Quote from: Eclipse on January 24, 2020, 09:43:03 pm
"Ground Team Adult escort / Driver" is not a "thing", and the wings that do it need to knock it off.


CAPR 60-3 26 DECEMBER 2012
1-17. Ground Operations.
"(3) Composition of the ground team, urban DF team, or Community Emergency Response Team (CERT) will vary depending upon the assignment.... All ground operations must still meet the requirements for cadet protection and vehicle usage"
and
(6) Only members qualified in accordance with CAPR 77-1, Operation and Maintenance of Civil Air Patrol Vehicles, may operate CAP vehicles"

applies, along with:

CAPR 77-1 26 DECEMBER 2012
1-7. Vehicle Operators and Authorized Passengers.
"a. Members 21 years of age or older, who are properly licensed to operate specific vehicle types according to applicable local and state laws and who hold current CAP driving permissions are permitted to operate COVs or TUVs. Members under 21 years of age, but at least 18 years of age, may be permitted to operate general purpose CAP owned vehicles (sedans, station wagons, 7-passenger vans or pickup trucks). They may not carry passengers or tow trailers. They must also have written or electronic approval from their unit commander to do so. Members between the ages of 18 and 21must comply with licensing provisions and documentation requirements listed in Paragraph 1-5".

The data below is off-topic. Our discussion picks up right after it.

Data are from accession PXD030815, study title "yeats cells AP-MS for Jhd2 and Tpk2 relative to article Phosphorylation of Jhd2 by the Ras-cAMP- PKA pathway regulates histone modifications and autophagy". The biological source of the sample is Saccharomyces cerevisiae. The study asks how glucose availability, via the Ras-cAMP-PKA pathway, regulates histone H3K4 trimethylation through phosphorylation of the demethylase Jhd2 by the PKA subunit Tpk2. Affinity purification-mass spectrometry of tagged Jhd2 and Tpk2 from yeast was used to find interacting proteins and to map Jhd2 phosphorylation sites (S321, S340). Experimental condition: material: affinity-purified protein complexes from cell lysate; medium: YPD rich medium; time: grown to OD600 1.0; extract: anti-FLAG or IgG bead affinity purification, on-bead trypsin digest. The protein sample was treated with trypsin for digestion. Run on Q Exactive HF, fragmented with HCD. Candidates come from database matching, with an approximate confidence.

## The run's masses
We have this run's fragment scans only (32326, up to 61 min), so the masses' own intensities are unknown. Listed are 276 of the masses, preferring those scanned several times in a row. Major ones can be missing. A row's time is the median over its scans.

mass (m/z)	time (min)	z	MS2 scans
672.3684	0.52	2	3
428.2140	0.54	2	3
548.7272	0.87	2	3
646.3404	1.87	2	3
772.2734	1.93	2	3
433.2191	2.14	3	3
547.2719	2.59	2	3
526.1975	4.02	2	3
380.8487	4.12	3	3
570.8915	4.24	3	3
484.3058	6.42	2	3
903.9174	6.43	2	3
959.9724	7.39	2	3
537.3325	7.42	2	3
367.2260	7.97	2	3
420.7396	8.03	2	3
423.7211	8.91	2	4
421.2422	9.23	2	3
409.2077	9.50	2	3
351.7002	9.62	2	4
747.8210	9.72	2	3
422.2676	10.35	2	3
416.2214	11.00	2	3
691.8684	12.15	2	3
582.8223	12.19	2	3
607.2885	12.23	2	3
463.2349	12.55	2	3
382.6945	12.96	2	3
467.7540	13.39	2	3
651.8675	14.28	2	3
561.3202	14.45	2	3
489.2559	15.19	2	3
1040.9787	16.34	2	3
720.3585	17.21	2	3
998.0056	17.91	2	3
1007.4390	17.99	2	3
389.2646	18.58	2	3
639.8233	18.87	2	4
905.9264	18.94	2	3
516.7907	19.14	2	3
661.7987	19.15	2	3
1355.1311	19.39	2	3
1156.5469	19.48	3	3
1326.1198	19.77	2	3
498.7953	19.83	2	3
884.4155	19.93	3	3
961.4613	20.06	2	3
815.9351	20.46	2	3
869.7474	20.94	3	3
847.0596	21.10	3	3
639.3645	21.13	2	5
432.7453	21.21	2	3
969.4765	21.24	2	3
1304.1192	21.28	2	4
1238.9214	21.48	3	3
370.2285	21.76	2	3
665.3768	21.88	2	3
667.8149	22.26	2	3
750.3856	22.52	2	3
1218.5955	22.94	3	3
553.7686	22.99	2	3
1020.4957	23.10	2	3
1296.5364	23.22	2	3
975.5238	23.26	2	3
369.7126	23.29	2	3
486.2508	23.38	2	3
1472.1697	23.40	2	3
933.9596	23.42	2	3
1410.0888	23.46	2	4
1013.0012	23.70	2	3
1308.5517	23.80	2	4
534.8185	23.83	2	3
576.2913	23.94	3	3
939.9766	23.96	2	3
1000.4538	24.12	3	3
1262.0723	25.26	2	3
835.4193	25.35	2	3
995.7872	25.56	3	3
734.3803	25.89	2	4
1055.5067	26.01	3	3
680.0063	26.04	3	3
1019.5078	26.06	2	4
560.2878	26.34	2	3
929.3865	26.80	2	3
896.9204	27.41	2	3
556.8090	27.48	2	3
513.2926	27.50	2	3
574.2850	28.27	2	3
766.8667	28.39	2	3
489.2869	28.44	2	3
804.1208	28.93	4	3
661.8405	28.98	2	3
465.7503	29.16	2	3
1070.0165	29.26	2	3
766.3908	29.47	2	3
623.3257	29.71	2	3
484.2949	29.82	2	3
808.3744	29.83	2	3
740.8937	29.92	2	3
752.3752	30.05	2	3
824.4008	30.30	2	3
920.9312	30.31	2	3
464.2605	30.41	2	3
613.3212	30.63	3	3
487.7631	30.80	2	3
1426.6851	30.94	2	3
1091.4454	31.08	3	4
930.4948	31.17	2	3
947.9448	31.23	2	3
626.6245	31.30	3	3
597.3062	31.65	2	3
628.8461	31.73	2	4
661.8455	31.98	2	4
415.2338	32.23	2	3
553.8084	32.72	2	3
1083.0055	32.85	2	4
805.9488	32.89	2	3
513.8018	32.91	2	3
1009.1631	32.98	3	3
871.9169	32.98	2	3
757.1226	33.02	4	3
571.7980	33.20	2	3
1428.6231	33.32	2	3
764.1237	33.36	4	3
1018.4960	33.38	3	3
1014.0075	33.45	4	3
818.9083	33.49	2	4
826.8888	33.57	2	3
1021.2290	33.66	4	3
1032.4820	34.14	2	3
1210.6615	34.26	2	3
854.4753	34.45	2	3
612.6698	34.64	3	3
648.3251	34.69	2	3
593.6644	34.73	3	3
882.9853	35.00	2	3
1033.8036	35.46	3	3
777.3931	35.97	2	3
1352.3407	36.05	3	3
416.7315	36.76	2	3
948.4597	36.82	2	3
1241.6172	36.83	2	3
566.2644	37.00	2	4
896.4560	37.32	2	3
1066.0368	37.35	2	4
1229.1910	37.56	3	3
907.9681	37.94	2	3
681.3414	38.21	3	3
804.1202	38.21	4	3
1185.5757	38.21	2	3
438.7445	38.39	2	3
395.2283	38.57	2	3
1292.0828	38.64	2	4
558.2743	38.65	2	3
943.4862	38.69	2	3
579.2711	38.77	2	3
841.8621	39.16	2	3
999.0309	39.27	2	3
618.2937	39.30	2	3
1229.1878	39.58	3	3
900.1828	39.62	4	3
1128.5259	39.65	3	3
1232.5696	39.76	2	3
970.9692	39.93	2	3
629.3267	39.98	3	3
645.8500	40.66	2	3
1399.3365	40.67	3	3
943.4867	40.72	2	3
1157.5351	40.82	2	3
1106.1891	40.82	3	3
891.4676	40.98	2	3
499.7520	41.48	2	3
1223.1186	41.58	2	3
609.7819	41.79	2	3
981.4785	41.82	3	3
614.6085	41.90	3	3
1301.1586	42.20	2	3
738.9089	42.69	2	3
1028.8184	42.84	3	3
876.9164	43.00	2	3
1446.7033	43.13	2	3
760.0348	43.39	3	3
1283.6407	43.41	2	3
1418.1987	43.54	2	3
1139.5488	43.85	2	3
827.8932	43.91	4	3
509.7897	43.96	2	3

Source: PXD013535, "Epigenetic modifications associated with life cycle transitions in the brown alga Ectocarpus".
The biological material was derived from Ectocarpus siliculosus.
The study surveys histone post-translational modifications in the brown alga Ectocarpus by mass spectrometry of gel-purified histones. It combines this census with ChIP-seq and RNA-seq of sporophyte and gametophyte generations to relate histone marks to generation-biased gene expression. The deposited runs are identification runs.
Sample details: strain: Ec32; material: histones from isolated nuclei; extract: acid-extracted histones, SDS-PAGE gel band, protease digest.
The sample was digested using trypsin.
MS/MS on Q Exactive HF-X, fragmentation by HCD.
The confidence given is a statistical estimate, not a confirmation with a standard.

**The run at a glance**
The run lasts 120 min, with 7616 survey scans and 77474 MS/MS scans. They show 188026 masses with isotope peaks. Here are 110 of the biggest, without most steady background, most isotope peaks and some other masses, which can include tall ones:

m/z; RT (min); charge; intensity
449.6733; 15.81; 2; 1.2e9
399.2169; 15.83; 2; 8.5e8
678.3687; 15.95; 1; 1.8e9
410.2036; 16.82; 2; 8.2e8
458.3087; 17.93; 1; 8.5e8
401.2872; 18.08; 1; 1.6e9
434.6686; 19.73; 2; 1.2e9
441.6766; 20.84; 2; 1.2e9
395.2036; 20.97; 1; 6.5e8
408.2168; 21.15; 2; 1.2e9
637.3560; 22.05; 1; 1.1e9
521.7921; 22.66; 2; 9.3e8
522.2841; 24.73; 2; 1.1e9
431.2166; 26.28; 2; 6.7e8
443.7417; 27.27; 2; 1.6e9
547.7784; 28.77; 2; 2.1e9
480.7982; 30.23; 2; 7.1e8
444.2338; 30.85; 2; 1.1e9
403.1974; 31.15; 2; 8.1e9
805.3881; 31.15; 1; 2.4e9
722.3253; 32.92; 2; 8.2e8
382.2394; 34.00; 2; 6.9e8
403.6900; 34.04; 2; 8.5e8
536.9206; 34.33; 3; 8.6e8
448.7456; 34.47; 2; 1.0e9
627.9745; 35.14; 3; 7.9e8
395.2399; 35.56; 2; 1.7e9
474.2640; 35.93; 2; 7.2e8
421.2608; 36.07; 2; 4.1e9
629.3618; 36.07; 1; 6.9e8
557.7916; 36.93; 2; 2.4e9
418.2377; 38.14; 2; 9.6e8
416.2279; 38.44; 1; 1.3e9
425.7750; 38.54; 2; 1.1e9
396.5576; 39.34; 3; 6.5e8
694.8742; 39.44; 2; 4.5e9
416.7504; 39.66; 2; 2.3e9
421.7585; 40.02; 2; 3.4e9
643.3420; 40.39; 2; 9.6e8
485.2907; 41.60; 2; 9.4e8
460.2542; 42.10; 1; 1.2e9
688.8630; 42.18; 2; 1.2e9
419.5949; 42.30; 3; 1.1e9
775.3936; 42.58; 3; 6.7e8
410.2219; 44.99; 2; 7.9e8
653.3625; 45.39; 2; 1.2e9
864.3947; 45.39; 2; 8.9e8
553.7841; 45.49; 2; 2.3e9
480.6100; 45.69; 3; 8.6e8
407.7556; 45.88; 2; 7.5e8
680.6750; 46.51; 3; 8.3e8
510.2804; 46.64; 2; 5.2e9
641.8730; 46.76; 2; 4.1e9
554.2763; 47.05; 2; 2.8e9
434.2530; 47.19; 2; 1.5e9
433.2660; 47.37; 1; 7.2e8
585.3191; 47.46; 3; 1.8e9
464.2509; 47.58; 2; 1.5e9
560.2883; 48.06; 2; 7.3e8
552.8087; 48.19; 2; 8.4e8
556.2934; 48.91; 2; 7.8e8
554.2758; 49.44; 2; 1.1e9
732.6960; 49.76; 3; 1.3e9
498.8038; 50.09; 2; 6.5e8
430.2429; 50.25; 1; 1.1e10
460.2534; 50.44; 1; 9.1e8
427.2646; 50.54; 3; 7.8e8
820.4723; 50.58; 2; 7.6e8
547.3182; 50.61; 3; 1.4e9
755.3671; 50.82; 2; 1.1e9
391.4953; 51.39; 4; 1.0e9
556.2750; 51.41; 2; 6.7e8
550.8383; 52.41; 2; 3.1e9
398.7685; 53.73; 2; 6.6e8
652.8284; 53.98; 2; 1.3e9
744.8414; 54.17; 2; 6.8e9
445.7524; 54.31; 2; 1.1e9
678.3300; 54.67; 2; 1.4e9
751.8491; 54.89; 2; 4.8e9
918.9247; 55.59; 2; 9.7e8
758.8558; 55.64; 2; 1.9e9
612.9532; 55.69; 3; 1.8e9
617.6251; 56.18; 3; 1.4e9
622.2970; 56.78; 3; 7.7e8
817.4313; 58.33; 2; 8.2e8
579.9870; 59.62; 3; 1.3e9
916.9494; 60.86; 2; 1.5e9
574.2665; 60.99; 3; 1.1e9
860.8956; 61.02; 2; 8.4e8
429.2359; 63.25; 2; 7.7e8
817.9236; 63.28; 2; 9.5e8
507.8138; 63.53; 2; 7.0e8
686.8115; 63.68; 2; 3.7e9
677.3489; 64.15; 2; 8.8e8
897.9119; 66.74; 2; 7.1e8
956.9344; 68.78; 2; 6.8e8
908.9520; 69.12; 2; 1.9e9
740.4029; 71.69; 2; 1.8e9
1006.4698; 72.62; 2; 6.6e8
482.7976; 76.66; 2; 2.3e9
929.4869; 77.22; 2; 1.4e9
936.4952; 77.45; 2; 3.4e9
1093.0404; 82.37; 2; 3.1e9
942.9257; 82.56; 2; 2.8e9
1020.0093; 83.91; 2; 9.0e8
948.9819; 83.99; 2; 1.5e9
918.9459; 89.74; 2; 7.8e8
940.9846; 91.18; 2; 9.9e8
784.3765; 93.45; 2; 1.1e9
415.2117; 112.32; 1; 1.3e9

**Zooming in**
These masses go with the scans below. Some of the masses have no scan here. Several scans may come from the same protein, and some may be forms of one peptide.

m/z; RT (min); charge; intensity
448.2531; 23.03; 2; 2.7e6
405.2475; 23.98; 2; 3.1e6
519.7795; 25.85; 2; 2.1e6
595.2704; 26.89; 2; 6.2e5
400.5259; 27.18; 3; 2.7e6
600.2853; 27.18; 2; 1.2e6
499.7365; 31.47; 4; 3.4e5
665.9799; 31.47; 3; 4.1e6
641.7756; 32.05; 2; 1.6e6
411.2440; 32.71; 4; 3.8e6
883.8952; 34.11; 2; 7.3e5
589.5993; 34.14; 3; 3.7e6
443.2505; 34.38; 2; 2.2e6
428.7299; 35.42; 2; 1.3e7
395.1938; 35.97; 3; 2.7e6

Therefore, it is certainly in accordance with CAP regulations to have age 18+ cadet GTLs leading a team in the field, as long as CPP policy is adhered to by ensuring the team includes an approved senior member (who is also at least GTM3* in order to legally sortie). If the team will use a COV, members under 21 (including under 21 year old FO/TFO/SFO qualified GTLs) may not be the vehicle driver, thus requiring an over-21 qualified driver (who again must be at least GTM3* in order to legally sortie).